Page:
These posts celebrate the movie trailers, movie posters, commercials, print ads, and other promotional material that stand as their own works of art.
By now, we are well past the point that television programming is a sad, forlorn cousin of other pop culture art forms. There are simply too many offerings that approach the level of true genius, especially across cable and streaming platforms. The broadcast networks still lag behind, in part because of the dampening limits that come with currying the favor of the churlish, fickle FCC and in part due to the squeamishness of commercial advertisers who still provide a sizable chunk of the revenue. I also think a certain tepidness might be so firmly embedded in the networks’ respective DNA strands that a certain flatness is hard to shake.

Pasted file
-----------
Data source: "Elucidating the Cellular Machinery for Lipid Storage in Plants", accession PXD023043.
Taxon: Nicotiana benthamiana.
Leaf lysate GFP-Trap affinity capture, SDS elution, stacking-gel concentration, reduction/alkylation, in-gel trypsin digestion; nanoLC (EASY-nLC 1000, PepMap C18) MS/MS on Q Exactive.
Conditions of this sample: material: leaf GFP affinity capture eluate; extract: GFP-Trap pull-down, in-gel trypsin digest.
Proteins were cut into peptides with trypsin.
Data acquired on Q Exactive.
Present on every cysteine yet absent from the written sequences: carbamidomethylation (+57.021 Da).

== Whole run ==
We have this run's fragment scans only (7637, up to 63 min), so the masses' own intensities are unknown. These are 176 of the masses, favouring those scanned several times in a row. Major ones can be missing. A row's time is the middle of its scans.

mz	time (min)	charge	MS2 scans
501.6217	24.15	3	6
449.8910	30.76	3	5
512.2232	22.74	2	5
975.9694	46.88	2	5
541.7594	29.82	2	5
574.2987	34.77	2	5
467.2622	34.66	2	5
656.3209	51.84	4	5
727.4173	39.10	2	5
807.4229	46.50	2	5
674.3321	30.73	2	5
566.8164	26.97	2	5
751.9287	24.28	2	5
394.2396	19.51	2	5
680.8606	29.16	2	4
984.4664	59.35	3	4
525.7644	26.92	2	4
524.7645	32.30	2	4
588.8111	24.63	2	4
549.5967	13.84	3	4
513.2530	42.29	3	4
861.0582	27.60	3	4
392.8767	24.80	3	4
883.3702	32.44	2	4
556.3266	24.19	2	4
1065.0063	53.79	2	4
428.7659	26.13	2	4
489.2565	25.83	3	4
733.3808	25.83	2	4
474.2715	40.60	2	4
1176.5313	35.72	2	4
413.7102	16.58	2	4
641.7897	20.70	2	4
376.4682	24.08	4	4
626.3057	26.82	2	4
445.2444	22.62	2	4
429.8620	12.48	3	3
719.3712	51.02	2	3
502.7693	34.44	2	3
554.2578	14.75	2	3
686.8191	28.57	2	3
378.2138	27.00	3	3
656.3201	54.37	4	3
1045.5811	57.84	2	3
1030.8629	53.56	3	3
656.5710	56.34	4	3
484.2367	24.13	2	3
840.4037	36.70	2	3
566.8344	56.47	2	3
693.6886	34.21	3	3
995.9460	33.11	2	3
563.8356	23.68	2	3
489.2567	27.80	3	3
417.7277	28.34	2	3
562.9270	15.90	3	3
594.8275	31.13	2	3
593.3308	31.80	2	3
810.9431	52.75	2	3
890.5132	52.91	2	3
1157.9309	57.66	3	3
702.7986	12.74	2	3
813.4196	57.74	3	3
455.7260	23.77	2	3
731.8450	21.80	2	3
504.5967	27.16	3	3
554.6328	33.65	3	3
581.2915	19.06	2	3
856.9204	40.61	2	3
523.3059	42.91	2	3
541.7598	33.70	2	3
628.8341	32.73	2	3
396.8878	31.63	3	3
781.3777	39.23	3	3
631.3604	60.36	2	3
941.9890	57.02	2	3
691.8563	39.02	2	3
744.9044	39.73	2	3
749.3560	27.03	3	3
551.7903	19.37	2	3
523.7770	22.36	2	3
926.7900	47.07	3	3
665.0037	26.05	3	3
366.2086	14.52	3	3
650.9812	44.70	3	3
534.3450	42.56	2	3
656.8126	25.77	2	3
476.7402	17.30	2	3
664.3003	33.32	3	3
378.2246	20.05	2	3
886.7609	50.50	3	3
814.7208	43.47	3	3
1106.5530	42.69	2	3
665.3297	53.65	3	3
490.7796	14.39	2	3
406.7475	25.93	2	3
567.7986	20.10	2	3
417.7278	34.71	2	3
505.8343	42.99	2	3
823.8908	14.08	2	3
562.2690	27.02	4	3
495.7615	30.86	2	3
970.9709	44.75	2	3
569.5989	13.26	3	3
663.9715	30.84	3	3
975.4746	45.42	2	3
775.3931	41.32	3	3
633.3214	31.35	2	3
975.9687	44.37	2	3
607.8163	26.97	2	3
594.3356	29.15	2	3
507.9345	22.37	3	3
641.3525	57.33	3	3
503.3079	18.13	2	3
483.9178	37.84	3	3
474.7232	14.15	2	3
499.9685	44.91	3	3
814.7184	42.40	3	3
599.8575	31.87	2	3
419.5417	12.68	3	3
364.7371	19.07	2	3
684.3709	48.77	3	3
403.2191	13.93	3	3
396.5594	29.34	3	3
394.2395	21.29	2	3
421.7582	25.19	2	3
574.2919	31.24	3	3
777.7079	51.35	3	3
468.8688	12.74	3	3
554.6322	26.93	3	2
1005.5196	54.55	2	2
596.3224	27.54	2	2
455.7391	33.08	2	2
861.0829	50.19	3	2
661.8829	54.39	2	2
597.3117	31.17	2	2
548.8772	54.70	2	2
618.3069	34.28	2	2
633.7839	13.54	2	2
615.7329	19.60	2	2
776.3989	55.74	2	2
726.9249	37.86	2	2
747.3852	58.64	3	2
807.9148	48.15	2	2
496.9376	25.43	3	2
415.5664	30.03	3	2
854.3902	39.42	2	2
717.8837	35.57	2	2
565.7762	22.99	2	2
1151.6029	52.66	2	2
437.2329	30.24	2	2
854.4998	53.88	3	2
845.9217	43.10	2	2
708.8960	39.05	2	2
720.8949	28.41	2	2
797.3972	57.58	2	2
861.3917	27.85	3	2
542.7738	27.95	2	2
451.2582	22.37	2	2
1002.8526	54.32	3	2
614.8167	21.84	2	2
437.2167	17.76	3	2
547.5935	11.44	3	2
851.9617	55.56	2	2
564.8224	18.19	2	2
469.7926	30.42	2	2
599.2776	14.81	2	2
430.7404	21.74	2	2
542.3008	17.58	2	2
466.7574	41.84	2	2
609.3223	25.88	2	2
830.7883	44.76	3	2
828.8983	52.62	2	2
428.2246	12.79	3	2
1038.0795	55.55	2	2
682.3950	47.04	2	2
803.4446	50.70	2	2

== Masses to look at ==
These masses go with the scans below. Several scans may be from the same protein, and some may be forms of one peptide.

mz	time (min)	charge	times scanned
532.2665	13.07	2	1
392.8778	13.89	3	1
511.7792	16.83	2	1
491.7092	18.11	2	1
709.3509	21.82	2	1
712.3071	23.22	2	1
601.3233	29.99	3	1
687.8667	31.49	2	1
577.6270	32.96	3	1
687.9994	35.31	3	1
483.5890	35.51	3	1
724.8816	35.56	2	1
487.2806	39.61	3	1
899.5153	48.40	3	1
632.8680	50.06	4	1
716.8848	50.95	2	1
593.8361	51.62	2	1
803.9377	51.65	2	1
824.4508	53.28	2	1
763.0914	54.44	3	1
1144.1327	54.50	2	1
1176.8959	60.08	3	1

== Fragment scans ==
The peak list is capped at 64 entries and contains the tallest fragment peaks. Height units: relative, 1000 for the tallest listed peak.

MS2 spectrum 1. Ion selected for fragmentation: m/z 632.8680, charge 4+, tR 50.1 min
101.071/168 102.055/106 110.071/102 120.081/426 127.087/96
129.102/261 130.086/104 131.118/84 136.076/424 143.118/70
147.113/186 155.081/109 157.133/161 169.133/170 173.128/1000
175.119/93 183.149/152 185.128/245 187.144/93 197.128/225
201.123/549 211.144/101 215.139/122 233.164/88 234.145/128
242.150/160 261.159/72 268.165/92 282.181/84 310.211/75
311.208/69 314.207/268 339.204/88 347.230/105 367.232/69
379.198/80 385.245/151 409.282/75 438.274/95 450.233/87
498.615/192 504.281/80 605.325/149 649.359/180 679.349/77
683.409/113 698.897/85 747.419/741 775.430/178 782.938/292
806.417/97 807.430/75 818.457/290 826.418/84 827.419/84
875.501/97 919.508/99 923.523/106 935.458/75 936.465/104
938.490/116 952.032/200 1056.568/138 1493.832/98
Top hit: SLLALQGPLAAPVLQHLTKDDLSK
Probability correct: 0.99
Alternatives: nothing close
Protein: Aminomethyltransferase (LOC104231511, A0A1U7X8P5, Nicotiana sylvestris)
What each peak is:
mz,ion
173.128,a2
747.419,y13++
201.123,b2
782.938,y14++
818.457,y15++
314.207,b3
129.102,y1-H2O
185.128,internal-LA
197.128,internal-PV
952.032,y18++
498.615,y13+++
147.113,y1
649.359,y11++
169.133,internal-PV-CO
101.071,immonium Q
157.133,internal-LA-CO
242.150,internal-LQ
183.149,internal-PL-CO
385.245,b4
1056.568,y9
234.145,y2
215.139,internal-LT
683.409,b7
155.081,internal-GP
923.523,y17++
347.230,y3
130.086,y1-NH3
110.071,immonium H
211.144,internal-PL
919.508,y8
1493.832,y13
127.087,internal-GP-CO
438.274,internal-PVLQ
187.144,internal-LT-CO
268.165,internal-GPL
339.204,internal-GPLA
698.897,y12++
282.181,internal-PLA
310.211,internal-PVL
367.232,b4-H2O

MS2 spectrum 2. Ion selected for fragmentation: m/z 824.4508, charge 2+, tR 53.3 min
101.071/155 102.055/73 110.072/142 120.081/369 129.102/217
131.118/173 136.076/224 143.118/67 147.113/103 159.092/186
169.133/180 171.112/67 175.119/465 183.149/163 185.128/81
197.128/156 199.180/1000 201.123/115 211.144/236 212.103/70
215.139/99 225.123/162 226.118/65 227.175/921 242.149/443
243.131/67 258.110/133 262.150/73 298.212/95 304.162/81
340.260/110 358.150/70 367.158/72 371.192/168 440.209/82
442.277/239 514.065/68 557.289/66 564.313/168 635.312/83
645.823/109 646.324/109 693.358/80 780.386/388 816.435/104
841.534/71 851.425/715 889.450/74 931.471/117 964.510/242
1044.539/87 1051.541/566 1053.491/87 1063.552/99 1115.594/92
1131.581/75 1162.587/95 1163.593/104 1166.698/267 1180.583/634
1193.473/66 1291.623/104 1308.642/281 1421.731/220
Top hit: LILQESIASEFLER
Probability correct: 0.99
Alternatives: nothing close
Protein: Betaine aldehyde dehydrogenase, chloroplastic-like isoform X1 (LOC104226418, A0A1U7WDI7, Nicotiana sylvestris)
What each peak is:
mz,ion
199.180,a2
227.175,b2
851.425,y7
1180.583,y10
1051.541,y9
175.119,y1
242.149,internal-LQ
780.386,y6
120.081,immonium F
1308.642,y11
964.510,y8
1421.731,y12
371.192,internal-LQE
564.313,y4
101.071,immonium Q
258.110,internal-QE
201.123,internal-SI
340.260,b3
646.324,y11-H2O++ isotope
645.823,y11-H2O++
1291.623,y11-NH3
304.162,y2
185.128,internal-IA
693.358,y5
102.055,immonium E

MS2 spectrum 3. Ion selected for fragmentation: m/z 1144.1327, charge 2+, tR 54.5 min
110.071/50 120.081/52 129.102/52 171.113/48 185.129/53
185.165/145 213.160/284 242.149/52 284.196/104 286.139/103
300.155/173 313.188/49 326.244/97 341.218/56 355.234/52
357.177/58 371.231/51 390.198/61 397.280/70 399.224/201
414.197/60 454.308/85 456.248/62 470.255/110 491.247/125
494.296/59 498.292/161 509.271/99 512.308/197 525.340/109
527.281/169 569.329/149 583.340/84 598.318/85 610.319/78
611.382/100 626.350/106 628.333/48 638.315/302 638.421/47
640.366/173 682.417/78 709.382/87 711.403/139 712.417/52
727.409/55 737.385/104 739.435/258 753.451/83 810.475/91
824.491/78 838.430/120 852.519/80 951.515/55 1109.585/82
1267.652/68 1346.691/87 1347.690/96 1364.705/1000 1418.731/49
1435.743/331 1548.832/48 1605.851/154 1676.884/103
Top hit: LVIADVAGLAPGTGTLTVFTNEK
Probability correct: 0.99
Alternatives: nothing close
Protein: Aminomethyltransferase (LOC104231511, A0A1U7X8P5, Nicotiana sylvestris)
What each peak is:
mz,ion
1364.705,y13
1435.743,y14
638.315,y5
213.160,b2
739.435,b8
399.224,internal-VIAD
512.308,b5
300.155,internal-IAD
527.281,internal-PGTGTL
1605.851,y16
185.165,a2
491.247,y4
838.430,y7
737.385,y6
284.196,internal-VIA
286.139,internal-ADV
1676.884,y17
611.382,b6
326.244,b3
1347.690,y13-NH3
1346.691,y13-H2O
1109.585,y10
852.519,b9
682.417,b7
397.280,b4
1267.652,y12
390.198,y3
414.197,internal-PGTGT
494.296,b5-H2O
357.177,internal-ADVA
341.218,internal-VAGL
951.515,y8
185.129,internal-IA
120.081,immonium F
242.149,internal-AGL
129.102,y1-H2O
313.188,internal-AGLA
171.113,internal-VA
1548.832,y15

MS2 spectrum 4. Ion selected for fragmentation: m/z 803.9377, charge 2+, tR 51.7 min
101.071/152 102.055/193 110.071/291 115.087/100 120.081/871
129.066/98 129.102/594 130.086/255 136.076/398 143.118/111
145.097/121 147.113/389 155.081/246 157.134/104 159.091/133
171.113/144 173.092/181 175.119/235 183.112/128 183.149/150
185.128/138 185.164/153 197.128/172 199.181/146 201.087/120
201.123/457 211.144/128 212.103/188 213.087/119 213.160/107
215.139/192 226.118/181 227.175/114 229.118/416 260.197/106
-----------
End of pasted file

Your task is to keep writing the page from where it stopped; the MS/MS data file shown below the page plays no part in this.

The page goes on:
This week, the networks are engaging in the spectacle of the upfronts, in which they eagerly pitch their fall lineup to potential sponsors. The basic concept is antiquated, fully disconnected from the yearlong process of releasing new programs. That mustiness makes it charming to me, stirring a nostalgia for my distant boyhood, when no single publication was more exciting than the annual “Fall Preview” issue of TV Guide. A insatiable consumer of television, I was enthralled by every bit of promotion that celebrated the broadcast entertainment to come.
And back then, they really knew how to pull out the razzle-dazzle to sell a network lineup. Modern upfronts might have a dose of showmanship to them, but they’re nothing like the campaigns of yesteryear. I’d like to see one of the current networks pull off something like the “You and Me and ABC” production number that placed a bevy of stars from across the schedule on a garishly adorned stage for a song and dance number.
Other entries in this series can be found by clicking on the “Art of the Sell” tag.